Stewardship theory follows the legal model and provides precise boundaries for the company. But sometimes the stewardship theory doesn’t look like a suitable one in the modern environment as the shareholders appoint the directors. Most of the shareholders are away from the company operations and lack of transparency between directors and shareholders create discrepancies in the corporate governance systems. This will result in the various issues the companies are facing nowadays.

Hegemony Theory

According to Mallin (2005) in Class Hegemony theory the directors consider themselves as the elite of the company and make new appointments for directors thinking how well the appointments fit into those elite.

In the Managerial Hegemony the management controls the functions of the directors and weaken their influence.

In the empirical research the countries which follow the above theories, the success of the application of the theories will be discussed. The analysis further covers how the efficiency can be improved using the same theories more effectively. A shareholder activist group can be an option on top of the corporate governance” For example, the specific focus of the People’s Solidarity of Participatory Democracy (PSPD), a leading shareholder activist organisation that began its activism activities in late 1990’ in Korea, is to target family owned firms for reform”(Kim et al. 2007)

2.2 Results of various empirical research

The cross – country empirical research is considered as an important factor when comparing the corporate governance system in many countries and finding the most efficient one. Transparency is an essential ingredient for a sound corporate governance system. Many failures in the Corporate Governance Systems occur because the unfettered power stays with one person, the Chief Executive. Filatotchev and Wright collected material looking at the evolution of corporate governance practices over the life cycle of enterprises and institutions. It resulted how important it is to learn the knowledge at board level and manage the transitional stages (Mc Gregor, 2006) the world’s biggest corporate failures like Enron & World com represent the terrible weakness in the heart of Corporate Governance. Political influence also influences the type of corporate governance systems in different countries. According to the research carried out by La Porta (1998) the analysis in 27 countries to identify the controlling of the company.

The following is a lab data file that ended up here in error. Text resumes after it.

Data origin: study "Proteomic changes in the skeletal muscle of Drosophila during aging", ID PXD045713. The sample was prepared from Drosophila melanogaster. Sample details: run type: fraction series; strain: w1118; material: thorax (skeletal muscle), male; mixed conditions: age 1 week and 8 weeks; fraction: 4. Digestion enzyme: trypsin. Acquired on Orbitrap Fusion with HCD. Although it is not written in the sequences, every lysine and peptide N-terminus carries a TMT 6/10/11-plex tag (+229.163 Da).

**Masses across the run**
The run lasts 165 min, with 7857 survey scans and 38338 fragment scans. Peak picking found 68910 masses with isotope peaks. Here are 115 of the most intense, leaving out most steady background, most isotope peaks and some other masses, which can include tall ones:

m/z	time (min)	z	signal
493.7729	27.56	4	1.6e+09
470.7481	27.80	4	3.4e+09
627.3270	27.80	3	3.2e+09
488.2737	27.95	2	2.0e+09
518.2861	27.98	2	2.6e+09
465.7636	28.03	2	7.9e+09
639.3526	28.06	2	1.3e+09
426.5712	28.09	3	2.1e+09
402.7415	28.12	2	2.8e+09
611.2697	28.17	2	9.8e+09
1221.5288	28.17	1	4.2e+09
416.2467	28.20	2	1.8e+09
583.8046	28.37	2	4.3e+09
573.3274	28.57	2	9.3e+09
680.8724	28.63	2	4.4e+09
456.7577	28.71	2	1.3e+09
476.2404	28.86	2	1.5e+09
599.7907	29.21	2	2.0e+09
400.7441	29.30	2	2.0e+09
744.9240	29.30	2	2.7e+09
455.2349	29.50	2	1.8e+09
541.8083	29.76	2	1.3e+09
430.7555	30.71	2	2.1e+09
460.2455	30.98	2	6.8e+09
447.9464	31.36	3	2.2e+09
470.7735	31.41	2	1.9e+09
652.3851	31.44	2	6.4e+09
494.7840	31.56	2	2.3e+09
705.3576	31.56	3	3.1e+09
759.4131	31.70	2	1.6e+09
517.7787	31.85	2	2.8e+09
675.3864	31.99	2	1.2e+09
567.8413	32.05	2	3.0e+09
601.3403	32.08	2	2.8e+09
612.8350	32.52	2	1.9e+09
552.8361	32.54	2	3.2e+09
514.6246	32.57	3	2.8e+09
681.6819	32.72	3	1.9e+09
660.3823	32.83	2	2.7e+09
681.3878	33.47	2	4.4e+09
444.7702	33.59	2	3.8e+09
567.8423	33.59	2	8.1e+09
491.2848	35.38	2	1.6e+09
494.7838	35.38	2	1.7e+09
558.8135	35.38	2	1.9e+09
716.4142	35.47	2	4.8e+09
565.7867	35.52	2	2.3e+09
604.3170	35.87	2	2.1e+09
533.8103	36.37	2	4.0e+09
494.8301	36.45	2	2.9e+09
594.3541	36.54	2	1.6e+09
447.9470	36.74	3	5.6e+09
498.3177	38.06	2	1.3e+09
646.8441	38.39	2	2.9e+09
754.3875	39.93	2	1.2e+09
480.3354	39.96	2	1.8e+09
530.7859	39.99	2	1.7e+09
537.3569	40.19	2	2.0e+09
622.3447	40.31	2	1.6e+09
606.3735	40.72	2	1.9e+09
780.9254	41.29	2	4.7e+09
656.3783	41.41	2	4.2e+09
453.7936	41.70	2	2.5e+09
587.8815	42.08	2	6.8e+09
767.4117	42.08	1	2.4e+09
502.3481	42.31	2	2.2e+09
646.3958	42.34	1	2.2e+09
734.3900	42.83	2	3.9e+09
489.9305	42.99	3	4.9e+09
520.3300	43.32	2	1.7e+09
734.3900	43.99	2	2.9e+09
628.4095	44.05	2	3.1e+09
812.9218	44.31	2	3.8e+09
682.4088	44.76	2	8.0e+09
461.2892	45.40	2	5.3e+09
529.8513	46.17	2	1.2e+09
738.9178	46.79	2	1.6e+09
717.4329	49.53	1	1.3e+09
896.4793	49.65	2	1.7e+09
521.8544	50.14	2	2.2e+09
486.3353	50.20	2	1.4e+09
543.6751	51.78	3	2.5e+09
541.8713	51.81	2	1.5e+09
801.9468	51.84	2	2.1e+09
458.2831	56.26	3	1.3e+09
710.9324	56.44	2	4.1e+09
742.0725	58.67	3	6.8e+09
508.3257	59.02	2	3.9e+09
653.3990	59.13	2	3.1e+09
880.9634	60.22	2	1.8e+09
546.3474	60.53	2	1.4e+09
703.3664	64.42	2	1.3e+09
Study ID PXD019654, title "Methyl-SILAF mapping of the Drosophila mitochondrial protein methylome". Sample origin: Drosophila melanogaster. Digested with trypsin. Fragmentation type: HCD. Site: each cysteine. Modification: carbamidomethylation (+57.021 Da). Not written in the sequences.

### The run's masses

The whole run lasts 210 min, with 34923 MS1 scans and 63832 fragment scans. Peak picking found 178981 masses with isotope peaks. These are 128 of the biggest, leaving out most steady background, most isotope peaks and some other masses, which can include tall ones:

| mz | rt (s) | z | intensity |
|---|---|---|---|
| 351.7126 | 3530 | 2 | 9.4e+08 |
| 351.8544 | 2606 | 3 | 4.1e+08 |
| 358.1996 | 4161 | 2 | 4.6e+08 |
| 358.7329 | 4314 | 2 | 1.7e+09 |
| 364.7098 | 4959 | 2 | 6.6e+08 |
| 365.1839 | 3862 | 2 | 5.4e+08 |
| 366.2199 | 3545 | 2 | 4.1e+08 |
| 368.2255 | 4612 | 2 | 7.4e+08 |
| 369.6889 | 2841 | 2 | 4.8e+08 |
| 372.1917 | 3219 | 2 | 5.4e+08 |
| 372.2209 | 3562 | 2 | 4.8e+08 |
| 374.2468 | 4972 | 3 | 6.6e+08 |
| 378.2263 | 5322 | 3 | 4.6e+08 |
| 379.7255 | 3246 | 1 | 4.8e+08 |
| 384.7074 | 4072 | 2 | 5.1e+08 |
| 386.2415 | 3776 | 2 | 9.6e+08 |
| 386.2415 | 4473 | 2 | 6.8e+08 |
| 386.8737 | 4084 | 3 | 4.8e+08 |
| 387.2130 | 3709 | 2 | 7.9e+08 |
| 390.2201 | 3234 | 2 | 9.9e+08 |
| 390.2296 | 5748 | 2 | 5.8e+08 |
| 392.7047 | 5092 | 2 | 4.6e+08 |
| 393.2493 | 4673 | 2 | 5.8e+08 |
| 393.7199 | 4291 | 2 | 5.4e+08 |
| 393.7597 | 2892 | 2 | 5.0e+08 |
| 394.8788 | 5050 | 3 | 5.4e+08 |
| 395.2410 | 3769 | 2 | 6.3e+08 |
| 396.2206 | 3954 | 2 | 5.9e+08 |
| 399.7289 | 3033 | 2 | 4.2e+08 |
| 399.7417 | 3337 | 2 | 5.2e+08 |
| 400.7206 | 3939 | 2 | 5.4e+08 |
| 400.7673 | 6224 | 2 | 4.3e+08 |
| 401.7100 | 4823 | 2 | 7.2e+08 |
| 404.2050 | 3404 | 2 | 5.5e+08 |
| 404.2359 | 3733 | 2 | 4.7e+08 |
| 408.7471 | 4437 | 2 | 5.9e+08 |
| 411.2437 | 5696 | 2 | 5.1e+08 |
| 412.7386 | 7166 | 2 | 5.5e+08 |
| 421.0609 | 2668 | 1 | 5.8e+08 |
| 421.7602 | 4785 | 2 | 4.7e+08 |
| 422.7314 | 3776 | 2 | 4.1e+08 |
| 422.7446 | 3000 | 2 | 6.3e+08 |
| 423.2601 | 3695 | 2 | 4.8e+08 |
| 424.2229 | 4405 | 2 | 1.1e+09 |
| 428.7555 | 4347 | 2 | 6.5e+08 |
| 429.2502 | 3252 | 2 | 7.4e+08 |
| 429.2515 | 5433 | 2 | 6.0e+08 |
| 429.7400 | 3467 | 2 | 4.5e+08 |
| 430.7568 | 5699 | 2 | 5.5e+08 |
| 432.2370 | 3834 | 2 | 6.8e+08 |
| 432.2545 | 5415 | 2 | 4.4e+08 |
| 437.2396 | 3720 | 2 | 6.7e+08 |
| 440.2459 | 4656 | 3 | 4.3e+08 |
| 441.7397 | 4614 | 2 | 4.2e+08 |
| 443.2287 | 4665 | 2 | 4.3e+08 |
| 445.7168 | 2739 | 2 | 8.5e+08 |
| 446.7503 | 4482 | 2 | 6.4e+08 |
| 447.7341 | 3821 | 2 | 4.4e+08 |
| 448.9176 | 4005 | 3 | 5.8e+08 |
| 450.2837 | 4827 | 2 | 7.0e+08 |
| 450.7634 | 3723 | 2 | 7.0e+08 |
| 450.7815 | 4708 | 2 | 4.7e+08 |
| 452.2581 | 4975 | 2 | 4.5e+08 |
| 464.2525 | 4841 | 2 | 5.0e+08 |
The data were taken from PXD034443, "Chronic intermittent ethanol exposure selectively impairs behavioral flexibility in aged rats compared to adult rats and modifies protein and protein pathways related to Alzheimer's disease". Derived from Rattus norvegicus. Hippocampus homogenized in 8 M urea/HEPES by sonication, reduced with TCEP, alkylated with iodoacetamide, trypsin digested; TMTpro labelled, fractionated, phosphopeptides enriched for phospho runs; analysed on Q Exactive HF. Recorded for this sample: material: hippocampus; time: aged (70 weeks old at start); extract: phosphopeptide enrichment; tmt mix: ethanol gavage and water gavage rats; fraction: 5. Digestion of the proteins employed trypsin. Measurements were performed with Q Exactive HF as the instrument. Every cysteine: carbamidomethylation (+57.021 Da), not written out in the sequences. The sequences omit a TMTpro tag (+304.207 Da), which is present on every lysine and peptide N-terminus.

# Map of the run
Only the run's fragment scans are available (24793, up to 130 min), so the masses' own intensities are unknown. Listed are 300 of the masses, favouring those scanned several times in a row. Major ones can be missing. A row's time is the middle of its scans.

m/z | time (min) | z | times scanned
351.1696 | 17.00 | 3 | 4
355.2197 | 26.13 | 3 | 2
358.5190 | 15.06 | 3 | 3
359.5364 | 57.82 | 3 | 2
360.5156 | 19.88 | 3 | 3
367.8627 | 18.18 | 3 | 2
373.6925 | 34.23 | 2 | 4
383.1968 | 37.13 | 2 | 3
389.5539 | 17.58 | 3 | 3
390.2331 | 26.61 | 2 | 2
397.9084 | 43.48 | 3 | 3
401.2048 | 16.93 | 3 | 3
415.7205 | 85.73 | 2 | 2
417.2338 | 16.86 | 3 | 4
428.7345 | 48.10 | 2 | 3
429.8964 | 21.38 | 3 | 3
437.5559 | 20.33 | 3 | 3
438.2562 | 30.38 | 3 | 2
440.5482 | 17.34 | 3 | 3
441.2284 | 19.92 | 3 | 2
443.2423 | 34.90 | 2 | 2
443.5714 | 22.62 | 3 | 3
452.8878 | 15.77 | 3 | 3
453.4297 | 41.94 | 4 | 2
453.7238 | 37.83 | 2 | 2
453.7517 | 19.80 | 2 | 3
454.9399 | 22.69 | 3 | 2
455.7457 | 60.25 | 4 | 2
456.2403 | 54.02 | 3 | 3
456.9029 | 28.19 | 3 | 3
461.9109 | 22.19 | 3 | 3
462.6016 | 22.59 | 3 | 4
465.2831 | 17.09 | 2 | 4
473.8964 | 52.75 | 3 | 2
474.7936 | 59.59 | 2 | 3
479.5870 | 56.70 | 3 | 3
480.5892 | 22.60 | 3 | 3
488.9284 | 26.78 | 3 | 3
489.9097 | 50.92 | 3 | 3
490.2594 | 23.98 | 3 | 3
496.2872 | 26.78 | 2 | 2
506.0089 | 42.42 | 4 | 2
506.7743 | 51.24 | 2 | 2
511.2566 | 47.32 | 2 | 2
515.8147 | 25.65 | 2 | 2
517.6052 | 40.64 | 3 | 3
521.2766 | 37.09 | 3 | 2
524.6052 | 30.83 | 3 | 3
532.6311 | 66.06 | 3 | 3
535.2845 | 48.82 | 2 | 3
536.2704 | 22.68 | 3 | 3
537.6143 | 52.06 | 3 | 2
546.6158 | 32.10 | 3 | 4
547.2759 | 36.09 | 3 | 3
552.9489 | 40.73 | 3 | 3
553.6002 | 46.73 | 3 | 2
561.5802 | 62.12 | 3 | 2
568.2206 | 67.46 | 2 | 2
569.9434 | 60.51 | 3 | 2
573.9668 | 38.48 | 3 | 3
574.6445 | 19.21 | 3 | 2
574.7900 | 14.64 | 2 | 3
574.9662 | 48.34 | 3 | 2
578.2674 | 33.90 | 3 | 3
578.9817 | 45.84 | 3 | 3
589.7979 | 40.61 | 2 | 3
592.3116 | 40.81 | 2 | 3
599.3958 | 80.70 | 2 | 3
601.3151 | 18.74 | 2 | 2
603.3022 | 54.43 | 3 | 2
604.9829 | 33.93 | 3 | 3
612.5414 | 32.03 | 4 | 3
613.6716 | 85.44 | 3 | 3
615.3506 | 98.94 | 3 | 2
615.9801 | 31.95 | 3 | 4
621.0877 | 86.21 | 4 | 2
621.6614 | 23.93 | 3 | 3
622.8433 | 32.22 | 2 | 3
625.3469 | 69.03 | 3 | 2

Corporate Governance in Common Law Countries

India, China & Japan are taken as examples for the Common Law and the failures and successes in this emerging market are analysed based on the theory that is applied in their businesses. Many Asian countries have succeeded in its economy and technology during the past two decades. India and Japan are very good examples for a rapid economic growth in a short period. Many companies from USA & UK have outsourced most of their Information Technology (IT) activities in India. The strong governance of the companies has tied the countries strong. Corporate governance helps to manage the resources in an effective way and lowers the cost of capital by decreasing risk. Good corporate governance reduces the risks. The common law countries have much of a concentrated share ownership structure .

The ownership of companies in India are mostly family based businesses but has succeeded over the years. According to La Porta (1998) India has been ranked as 5th among 6 in providing shareholder rights (Chakrabarti, 2005). In terms of creditor rights, the Indian legal system also seems to provide excellent protection for Lenders, according to the La Porta, et al (1998) (Chakrabarti, 2005).According to BBC, India had a growth rate of 8.9% last year. India is also a country which has a highest rate of Foreign Direct Investments (Source: From 1991 to 2008 India has got USD 99,005 million as Foreign Direct Investments.(Ref: “The small and medium-sized enterprises (SME) sector in India has played, and continues to play an important role in India’s growth story” (Chakrabarti et al, 2005)

Corporate Governance in Civil Law Countries

The Civil law countries for example Anglo – American countries the Corporate Governance is mostly focused on shareholders. “The Anglo – American system is enforced through professional pronouncements or stock market listing requirements, whereas the Continental – Asian system is enforceable through law (Friedman et al, 2006). Stakeholder view is only a limited perspective in Civil law countries. The combined codes that are implemented in these countries explain the corporate governance structure. Sometimes though the corporate governance codes now established in every aspect of the economy in the Civil law countries the role of it is still ambivalent to most parties.

“Good corporate governance can significantly reduce the risk of nation-wide financial crisis” (Chakrabarti, 2005). In most of the emerging countries in paper they have strong corporate governance arrangements. But in reality the system is not followed properly and in an efficient way which results biggest scandals.

Corporate Governance System in Different countries.